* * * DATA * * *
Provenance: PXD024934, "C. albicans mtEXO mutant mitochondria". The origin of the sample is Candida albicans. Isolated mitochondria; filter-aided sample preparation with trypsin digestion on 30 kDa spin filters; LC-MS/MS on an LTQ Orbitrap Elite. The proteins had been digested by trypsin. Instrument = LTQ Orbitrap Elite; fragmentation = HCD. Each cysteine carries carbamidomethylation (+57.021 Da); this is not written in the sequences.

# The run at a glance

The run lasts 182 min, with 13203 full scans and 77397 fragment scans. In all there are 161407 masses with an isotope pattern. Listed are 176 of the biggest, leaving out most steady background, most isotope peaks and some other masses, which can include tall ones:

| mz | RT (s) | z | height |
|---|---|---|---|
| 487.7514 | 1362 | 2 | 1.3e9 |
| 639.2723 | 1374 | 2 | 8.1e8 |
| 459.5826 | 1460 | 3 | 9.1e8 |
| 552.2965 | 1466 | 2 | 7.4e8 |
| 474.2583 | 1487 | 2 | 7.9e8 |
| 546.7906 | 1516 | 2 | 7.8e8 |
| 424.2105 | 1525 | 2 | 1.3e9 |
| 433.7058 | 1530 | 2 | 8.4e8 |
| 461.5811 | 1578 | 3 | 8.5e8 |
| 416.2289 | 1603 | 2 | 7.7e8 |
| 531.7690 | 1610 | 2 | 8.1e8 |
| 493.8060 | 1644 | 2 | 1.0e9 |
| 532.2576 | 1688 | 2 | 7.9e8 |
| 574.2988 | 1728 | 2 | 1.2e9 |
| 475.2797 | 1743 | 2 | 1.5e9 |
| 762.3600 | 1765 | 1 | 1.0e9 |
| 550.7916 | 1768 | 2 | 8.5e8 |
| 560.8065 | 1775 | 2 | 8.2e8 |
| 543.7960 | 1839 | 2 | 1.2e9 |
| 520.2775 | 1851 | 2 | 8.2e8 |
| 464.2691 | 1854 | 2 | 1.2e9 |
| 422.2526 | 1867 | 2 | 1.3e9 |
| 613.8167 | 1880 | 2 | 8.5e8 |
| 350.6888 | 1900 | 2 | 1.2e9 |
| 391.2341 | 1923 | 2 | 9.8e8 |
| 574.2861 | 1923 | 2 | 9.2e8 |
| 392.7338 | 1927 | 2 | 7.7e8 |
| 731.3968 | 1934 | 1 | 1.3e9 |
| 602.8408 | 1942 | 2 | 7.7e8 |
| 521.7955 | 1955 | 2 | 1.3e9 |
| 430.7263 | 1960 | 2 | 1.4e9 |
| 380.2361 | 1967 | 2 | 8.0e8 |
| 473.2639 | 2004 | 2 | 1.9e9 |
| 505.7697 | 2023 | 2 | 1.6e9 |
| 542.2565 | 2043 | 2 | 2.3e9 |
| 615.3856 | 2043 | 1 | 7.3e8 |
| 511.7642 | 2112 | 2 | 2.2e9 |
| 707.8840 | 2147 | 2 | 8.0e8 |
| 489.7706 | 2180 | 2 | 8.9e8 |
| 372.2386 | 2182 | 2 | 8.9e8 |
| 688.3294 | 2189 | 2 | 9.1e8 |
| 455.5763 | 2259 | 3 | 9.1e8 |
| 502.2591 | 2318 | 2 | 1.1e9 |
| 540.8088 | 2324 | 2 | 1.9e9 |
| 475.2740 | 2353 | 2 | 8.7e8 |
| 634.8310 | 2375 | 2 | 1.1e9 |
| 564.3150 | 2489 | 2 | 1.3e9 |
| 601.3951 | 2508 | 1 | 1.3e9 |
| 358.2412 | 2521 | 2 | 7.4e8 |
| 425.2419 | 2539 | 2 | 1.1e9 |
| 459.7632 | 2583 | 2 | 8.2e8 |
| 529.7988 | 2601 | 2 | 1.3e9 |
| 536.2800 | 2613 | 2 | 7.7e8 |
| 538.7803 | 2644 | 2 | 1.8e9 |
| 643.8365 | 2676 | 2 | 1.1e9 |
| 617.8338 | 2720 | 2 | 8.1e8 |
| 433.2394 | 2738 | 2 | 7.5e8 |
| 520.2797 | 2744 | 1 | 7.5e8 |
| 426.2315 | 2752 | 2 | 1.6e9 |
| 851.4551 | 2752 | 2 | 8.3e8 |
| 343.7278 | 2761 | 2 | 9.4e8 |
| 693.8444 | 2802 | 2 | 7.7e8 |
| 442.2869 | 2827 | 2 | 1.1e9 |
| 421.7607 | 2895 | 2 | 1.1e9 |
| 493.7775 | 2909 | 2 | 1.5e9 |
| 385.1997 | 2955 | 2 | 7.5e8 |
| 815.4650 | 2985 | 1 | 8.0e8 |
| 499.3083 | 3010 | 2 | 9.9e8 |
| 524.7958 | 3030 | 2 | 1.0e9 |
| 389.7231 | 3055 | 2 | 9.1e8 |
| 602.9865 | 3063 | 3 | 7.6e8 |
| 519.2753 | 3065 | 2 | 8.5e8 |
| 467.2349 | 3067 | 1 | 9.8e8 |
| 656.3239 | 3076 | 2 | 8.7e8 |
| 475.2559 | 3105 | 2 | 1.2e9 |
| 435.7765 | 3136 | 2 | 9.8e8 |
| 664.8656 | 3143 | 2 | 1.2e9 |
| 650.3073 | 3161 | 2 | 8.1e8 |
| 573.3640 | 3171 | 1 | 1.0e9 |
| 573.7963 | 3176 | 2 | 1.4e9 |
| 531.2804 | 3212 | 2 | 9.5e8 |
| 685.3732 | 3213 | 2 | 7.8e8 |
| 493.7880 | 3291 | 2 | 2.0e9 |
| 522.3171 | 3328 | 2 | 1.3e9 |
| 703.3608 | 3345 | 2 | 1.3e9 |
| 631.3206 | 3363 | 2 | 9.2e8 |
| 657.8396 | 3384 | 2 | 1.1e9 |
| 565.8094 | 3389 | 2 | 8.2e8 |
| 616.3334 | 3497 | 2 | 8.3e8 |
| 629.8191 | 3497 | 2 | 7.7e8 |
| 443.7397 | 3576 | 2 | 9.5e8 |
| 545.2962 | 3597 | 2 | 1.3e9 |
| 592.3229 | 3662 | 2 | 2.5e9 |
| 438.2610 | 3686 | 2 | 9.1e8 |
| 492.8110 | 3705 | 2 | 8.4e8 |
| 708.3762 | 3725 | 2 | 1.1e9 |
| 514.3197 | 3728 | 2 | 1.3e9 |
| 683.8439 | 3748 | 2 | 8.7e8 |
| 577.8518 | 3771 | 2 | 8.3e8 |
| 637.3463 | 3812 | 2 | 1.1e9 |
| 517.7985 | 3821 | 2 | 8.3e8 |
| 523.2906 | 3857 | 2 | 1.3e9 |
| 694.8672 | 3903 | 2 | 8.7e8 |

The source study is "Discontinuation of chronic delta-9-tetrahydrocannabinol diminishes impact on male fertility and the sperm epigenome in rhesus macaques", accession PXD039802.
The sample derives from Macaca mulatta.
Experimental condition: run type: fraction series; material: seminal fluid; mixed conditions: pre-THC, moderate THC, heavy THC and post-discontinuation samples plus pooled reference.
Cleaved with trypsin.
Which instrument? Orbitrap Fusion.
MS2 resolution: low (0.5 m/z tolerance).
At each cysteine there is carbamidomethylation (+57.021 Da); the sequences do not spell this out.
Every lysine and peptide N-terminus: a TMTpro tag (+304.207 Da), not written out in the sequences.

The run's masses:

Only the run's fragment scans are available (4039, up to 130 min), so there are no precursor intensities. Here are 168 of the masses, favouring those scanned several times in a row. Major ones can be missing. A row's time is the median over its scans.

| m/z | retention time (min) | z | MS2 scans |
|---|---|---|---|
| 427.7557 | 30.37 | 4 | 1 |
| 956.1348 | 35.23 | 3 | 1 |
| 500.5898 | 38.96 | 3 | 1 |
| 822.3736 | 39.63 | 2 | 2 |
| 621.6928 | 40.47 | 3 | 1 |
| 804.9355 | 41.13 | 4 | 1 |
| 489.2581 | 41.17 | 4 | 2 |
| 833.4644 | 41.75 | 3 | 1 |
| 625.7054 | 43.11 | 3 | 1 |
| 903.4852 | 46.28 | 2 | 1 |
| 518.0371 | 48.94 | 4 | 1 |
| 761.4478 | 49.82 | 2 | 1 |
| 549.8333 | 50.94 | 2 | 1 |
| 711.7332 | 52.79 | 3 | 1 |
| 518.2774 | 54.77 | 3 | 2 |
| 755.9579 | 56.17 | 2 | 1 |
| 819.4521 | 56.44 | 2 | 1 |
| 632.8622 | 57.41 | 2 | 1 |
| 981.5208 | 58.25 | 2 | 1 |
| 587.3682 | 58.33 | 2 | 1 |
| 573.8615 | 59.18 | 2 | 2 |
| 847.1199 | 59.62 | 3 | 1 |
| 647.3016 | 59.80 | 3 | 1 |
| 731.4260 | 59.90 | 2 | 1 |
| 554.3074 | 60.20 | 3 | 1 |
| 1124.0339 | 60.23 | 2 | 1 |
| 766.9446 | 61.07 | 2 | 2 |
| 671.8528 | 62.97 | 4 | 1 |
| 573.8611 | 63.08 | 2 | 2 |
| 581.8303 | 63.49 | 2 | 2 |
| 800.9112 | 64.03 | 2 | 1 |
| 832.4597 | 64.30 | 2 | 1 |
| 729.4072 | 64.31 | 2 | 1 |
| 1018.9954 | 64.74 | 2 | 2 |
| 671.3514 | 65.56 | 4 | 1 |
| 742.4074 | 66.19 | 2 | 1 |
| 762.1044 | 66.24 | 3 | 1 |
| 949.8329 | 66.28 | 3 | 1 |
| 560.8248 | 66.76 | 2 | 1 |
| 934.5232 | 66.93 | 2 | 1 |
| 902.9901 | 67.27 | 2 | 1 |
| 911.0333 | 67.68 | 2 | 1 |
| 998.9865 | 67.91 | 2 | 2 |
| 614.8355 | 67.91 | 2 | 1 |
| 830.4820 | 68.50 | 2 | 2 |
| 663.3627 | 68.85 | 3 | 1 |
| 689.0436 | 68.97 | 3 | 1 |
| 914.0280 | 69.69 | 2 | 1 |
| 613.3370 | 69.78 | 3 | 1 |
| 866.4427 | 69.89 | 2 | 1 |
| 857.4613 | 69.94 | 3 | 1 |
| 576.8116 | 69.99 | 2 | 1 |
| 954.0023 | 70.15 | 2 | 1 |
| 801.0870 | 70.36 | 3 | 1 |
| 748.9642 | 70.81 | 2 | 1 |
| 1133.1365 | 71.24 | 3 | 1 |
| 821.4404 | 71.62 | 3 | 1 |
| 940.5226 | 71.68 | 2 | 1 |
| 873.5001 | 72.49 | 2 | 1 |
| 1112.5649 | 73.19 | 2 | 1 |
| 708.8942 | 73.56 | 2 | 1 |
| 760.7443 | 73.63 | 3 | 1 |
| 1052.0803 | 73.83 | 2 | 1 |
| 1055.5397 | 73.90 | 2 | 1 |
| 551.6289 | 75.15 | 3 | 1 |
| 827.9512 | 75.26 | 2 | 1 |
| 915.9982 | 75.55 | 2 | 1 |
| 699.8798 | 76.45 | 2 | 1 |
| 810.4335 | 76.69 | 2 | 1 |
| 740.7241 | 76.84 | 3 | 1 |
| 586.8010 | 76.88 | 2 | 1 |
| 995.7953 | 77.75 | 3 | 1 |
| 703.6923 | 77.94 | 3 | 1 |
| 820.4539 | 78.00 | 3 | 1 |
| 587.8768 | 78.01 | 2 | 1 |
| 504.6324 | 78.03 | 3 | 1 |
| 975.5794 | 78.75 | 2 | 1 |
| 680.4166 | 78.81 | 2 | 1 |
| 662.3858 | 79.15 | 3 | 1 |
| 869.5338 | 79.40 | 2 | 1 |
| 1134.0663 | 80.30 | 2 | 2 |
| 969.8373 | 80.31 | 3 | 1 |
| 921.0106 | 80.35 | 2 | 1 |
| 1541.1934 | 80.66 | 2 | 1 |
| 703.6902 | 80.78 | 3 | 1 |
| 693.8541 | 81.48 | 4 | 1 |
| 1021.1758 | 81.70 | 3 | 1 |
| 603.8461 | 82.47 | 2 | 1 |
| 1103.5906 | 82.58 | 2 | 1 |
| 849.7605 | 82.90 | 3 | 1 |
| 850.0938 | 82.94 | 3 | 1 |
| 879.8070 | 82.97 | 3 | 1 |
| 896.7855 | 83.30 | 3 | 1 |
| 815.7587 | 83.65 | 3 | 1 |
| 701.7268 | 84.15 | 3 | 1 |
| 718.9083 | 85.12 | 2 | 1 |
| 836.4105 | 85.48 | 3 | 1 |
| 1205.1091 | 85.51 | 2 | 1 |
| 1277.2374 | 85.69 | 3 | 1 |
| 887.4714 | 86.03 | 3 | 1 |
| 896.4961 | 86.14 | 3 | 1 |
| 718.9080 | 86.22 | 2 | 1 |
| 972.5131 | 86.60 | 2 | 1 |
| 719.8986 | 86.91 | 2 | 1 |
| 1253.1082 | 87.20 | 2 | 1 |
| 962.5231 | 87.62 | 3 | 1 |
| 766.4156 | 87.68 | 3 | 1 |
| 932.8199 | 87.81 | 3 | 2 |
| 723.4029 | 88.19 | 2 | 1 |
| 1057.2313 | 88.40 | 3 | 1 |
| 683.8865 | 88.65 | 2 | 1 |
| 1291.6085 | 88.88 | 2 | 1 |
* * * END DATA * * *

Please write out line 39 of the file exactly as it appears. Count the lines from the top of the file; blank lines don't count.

| 505.7697 | 2023 | 2 | 1.6e9 |